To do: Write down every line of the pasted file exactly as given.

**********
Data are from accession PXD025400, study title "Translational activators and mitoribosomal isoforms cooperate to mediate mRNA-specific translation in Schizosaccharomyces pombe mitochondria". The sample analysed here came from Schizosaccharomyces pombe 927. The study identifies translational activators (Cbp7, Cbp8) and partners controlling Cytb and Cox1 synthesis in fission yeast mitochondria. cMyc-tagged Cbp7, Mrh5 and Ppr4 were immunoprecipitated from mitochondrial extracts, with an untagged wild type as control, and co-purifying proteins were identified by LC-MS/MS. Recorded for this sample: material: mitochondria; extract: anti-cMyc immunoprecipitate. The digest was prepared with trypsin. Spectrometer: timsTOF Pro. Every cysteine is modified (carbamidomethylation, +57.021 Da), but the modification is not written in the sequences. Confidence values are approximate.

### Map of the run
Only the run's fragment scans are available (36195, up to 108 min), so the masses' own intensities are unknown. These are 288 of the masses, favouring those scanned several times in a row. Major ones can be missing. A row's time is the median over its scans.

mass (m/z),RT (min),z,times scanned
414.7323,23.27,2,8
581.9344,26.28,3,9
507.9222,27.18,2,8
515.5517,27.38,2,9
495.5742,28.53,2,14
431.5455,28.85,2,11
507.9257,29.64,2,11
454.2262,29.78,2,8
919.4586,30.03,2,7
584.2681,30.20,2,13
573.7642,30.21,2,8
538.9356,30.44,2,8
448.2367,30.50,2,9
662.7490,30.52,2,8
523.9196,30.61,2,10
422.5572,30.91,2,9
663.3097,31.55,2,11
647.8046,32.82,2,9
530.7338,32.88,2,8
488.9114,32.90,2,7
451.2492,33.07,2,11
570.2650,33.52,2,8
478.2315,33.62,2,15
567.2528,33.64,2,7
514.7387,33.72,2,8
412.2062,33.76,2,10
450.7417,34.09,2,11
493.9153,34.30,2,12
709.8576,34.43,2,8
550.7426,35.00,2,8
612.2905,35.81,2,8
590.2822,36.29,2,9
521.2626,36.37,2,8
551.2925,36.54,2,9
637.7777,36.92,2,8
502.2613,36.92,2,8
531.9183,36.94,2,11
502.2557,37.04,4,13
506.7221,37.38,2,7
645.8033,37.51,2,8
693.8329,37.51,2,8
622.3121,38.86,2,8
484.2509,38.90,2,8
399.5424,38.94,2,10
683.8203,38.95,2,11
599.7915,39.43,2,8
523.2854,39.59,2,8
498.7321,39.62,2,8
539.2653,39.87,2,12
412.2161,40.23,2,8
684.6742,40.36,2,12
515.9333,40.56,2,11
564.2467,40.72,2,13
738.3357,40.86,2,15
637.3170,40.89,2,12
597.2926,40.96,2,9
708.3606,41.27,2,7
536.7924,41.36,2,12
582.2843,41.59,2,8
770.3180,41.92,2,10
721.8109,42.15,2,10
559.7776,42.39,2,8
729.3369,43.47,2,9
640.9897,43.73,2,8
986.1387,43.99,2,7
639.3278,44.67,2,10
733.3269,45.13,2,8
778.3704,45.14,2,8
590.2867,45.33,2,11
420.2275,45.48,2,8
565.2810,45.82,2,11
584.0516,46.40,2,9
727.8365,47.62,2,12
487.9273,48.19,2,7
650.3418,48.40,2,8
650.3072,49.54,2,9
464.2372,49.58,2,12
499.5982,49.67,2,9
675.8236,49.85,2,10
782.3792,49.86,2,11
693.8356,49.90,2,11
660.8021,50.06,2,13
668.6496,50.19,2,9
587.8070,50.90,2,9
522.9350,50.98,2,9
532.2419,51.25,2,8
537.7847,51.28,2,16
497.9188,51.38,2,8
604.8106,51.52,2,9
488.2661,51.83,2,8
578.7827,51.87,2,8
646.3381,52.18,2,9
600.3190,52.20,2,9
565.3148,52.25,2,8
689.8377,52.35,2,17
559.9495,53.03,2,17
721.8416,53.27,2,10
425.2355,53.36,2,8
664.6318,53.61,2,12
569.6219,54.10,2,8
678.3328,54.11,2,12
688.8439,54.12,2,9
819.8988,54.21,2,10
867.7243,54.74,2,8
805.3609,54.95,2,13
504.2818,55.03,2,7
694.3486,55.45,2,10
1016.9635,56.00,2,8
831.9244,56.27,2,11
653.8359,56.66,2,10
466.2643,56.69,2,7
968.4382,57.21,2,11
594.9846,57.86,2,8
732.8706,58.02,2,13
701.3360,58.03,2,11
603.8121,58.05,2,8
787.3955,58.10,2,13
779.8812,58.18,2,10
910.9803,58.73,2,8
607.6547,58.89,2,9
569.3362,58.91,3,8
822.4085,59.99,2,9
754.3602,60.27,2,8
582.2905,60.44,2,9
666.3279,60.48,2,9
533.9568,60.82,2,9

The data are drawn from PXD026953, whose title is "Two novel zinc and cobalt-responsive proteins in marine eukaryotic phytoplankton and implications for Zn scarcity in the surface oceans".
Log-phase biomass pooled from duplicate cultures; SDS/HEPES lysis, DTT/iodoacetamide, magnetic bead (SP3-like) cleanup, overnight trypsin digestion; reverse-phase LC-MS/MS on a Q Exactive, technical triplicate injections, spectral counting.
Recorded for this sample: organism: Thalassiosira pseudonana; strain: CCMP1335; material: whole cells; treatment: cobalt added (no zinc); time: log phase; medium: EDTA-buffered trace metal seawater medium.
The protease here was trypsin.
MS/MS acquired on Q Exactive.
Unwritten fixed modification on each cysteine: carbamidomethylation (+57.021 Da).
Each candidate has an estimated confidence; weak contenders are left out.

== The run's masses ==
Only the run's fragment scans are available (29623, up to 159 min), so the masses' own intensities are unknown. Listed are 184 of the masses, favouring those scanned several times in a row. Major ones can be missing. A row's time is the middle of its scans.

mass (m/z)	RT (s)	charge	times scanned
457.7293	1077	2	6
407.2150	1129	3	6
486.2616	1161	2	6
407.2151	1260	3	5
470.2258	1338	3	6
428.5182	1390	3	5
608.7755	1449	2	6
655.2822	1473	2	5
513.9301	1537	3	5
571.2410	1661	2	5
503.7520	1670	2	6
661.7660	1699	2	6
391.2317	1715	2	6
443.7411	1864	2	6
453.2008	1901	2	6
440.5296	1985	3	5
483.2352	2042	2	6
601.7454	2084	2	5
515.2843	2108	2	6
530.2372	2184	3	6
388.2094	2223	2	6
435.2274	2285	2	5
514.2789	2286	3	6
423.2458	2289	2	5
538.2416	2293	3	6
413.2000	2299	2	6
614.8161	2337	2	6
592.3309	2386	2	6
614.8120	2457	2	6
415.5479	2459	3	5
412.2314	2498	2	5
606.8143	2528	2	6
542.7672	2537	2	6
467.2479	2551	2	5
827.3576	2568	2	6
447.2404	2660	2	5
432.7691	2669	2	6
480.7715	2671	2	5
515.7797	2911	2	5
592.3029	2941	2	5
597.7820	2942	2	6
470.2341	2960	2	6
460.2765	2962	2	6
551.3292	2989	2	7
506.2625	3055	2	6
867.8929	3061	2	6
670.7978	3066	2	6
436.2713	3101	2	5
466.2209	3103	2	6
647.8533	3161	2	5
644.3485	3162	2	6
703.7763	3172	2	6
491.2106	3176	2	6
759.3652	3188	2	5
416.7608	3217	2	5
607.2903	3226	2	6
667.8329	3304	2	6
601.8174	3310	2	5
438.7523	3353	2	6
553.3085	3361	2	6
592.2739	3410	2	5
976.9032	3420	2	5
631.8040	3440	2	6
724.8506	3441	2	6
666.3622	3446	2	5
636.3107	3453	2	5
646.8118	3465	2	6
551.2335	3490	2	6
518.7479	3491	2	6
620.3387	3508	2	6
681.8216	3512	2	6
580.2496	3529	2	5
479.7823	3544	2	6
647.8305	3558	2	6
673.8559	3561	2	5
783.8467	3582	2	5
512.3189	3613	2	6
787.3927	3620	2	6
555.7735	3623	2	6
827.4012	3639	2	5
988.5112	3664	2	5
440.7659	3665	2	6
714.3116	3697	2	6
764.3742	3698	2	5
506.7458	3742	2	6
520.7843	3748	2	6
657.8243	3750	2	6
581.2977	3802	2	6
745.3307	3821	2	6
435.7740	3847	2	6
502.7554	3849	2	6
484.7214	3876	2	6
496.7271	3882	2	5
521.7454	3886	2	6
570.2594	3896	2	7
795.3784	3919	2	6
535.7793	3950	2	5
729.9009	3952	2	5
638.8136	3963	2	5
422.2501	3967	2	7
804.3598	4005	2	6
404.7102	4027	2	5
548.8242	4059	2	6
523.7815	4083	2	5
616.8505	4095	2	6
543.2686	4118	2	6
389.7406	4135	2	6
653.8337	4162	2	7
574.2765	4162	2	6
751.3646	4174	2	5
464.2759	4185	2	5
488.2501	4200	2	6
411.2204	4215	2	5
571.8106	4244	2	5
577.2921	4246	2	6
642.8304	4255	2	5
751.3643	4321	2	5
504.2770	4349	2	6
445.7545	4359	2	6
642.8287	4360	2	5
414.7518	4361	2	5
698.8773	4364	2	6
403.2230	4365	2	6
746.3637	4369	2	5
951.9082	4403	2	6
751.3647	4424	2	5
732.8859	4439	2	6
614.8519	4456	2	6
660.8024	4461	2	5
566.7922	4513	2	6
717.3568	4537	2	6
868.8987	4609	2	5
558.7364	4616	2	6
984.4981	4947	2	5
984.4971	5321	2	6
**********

Data are from accession PXD025400, study title "Translational activators and mitoribosomal isoforms cooperate to mediate mRNA-specific translation in Schizosaccharomyces pombe mitochondria". The sample analysed here came from Schizosaccharomyces pombe 927. The study identifies translational activators (Cbp7, Cbp8) and partners controlling Cytb and Cox1 synthesis in fission yeast mitochondria. cMyc-tagged Cbp7, Mrh5 and Ppr4 were immunoprecipitated from mitochondrial extracts, with an untagged wild type as control, and co-purifying proteins were identified by LC-MS/MS. Recorded for this sample: material: mitochondria; extract: anti-cMyc immunoprecipitate. The digest was prepared with trypsin. Spectrometer: timsTOF Pro. Every cysteine is modified (carbamidomethylation, +57.021 Da), but the modification is not written in the sequences. Confidence values are approximate.

### Map of the run
Only the run's fragment scans are available (36195, up to 108 min), so the masses' own intensities are unknown. These are 288 of the masses, favouring those scanned several times in a row. Major ones can be missing. A row's time is the median over its scans.

mass (m/z),RT (min),z,times scanned
414.7323,23.27,2,8
581.9344,26.28,3,9
507.9222,27.18,2,8
515.5517,27.38,2,9
495.5742,28.53,2,14
431.5455,28.85,2,11
507.9257,29.64,2,11
454.2262,29.78,2,8
919.4586,30.03,2,7
584.2681,30.20,2,13
573.7642,30.21,2,8
538.9356,30.44,2,8
448.2367,30.50,2,9
662.7490,30.52,2,8
523.9196,30.61,2,10
422.5572,30.91,2,9
663.3097,31.55,2,11
647.8046,32.82,2,9
530.7338,32.88,2,8
488.9114,32.90,2,7
451.2492,33.07,2,11
570.2650,33.52,2,8
478.2315,33.62,2,15
567.2528,33.64,2,7
514.7387,33.72,2,8
412.2062,33.76,2,10
450.7417,34.09,2,11
493.9153,34.30,2,12
709.8576,34.43,2,8
550.7426,35.00,2,8
612.2905,35.81,2,8
590.2822,36.29,2,9
521.2626,36.37,2,8
551.2925,36.54,2,9
637.7777,36.92,2,8
502.2613,36.92,2,8
531.9183,36.94,2,11
502.2557,37.04,4,13
506.7221,37.38,2,7
645.8033,37.51,2,8
693.8329,37.51,2,8
622.3121,38.86,2,8
484.2509,38.90,2,8
399.5424,38.94,2,10
683.8203,38.95,2,11
599.7915,39.43,2,8
523.2854,39.59,2,8
498.7321,39.62,2,8
539.2653,39.87,2,12
412.2161,40.23,2,8
684.6742,40.36,2,12
515.9333,40.56,2,11
564.2467,40.72,2,13
738.3357,40.86,2,15
637.3170,40.89,2,12
597.2926,40.96,2,9
708.3606,41.27,2,7
536.7924,41.36,2,12
582.2843,41.59,2,8
770.3180,41.92,2,10
721.8109,42.15,2,10
559.7776,42.39,2,8
729.3369,43.47,2,9
640.9897,43.73,2,8
986.1387,43.99,2,7
639.3278,44.67,2,10
733.3269,45.13,2,8
778.3704,45.14,2,8
590.2867,45.33,2,11
420.2275,45.48,2,8
565.2810,45.82,2,11
584.0516,46.40,2,9
727.8365,47.62,2,12
487.9273,48.19,2,7
650.3418,48.40,2,8
650.3072,49.54,2,9
464.2372,49.58,2,12
499.5982,49.67,2,9
675.8236,49.85,2,10
782.3792,49.86,2,11
693.8356,49.90,2,11
660.8021,50.06,2,13
668.6496,50.19,2,9
587.8070,50.90,2,9
522.9350,50.98,2,9
532.2419,51.25,2,8
537.7847,51.28,2,16
497.9188,51.38,2,8
604.8106,51.52,2,9
488.2661,51.83,2,8
578.7827,51.87,2,8
646.3381,52.18,2,9
600.3190,52.20,2,9
565.3148,52.25,2,8
689.8377,52.35,2,17
559.9495,53.03,2,17
721.8416,53.27,2,10
425.2355,53.36,2,8
664.6318,53.61,2,12
569.6219,54.10,2,8
678.3328,54.11,2,12
688.8439,54.12,2,9
819.8988,54.21,2,10
867.7243,54.74,2,8
805.3609,54.95,2,13
504.2818,55.03,2,7
694.3486,55.45,2,10
1016.9635,56.00,2,8
831.9244,56.27,2,11
653.8359,56.66,2,10
466.2643,56.69,2,7
968.4382,57.21,2,11
594.9846,57.86,2,8
732.8706,58.02,2,13
701.3360,58.03,2,11
603.8121,58.05,2,8
787.3955,58.10,2,13
779.8812,58.18,2,10
910.9803,58.73,2,8
607.6547,58.89,2,9
569.3362,58.91,3,8
822.4085,59.99,2,9
754.3602,60.27,2,8
582.2905,60.44,2,9
666.3279,60.48,2,9
533.9568,60.82,2,9

The data are drawn from PXD026953, whose title is "Two novel zinc and cobalt-responsive proteins in marine eukaryotic phytoplankton and implications for Zn scarcity in the surface oceans".
Log-phase biomass pooled from duplicate cultures; SDS/HEPES lysis, DTT/iodoacetamide, magnetic bead (SP3-like) cleanup, overnight trypsin digestion; reverse-phase LC-MS/MS on a Q Exactive, technical triplicate injections, spectral counting.
Recorded for this sample: organism: Thalassiosira pseudonana; strain: CCMP1335; material: whole cells; treatment: cobalt added (no zinc); time: log phase; medium: EDTA-buffered trace metal seawater medium.
The protease here was trypsin.
MS/MS acquired on Q Exactive.
Unwritten fixed modification on each cysteine: carbamidomethylation (+57.021 Da).
Each candidate has an estimated confidence; weak contenders are left out.

== The run's masses ==
Only the run's fragment scans are available (29623, up to 159 min), so the masses' own intensities are unknown. Listed are 184 of the masses, favouring those scanned several times in a row. Major ones can be missing. A row's time is the middle of its scans.

mass (m/z)	RT (s)	charge	times scanned
457.7293	1077	2	6
407.2150	1129	3	6
486.2616	1161	2	6
407.2151	1260	3	5
470.2258	1338	3	6
428.5182	1390	3	5
608.7755	1449	2	6
655.2822	1473	2	5
513.9301	1537	3	5
571.2410	1661	2	5
503.7520	1670	2	6
661.7660	1699	2	6
391.2317	1715	2	6
443.7411	1864	2	6
453.2008	1901	2	6
440.5296	1985	3	5
483.2352	2042	2	6
601.7454	2084	2	5
515.2843	2108	2	6
530.2372	2184	3	6
388.2094	2223	2	6
435.2274	2285	2	5
514.2789	2286	3	6
423.2458	2289	2	5
538.2416	2293	3	6
413.2000	2299	2	6
614.8161	2337	2	6
592.3309	2386	2	6
614.8120	2457	2	6
415.5479	2459	3	5
412.2314	2498	2	5
606.8143	2528	2	6
542.7672	2537	2	6
467.2479	2551	2	5
827.3576	2568	2	6
447.2404	2660	2	5
432.7691	2669	2	6
480.7715	2671	2	5
515.7797	2911	2	5
592.3029	2941	2	5
597.7820	2942	2	6
470.2341	2960	2	6
460.2765	2962	2	6
551.3292	2989	2	7
506.2625	3055	2	6
867.8929	3061	2	6
670.7978	3066	2	6
436.2713	3101	2	5
466.2209	3103	2	6
647.8533	3161	2	5
644.3485	3162	2	6
703.7763	3172	2	6
491.2106	3176	2	6
759.3652	3188	2	5
416.7608	3217	2	5
607.2903	3226	2	6
667.8329	3304	2	6
601.8174	3310	2	5
438.7523	3353	2	6
553.3085	3361	2	6
592.2739	3410	2	5
976.9032	3420	2	5
631.8040	3440	2	6
724.8506	3441	2	6
666.3622	3446	2	5
636.3107	3453	2	5
646.8118	3465	2	6
551.2335	3490	2	6
518.7479	3491	2	6
620.3387	3508	2	6
681.8216	3512	2	6
580.2496	3529	2	5
479.7823	3544	2	6
647.8305	3558	2	6
673.8559	3561	2	5
783.8467	3582	2	5
512.3189	3613	2	6
787.3927	3620	2	6
555.7735	3623	2	6
827.4012	3639	2	5
988.5112	3664	2	5
440.7659	3665	2	6
714.3116	3697	2	6
764.3742	3698	2	5
506.7458	3742	2	6
520.7843	3748	2	6
657.8243	3750	2	6
581.2977	3802	2	6
745.3307	3821	2	6
435.7740	3847	2	6
502.7554	3849	2	6
484.7214	3876	2	6
496.7271	3882	2	5
521.7454	3886	2	6
570.2594	3896	2	7
795.3784	3919	2	6
535.7793	3950	2	5
729.9009	3952	2	5
638.8136	3963	2	5
422.2501	3967	2	7
804.3598	4005	2	6
404.7102	4027	2	5
548.8242	4059	2	6
523.7815	4083	2	5
616.8505	4095	2	6
543.2686	4118	2	6
389.7406	4135	2	6
653.8337	4162	2	7
574.2765	4162	2	6
751.3646	4174	2	5
464.2759	4185	2	5
488.2501	4200	2	6
411.2204	4215	2	5
571.8106	4244	2	5
577.2921	4246	2	6
642.8304	4255	2	5
751.3643	4321	2	5
504.2770	4349	2	6
445.7545	4359	2	6
642.8287	4360	2	5
414.7518	4361	2	5
698.8773	4364	2	6
403.2230	4365	2	6
746.3637	4369	2	5
951.9082	4403	2	6
751.3647	4424	2	5
732.8859	4439	2	6
614.8519	4456	2	6
660.8024	4461	2	5
566.7922	4513	2	6
717.3568	4537	2	6
868.8987	4609	2	5
558.7364	4616	2	6
984.4981	4947	2	5
984.4971	5321	2	6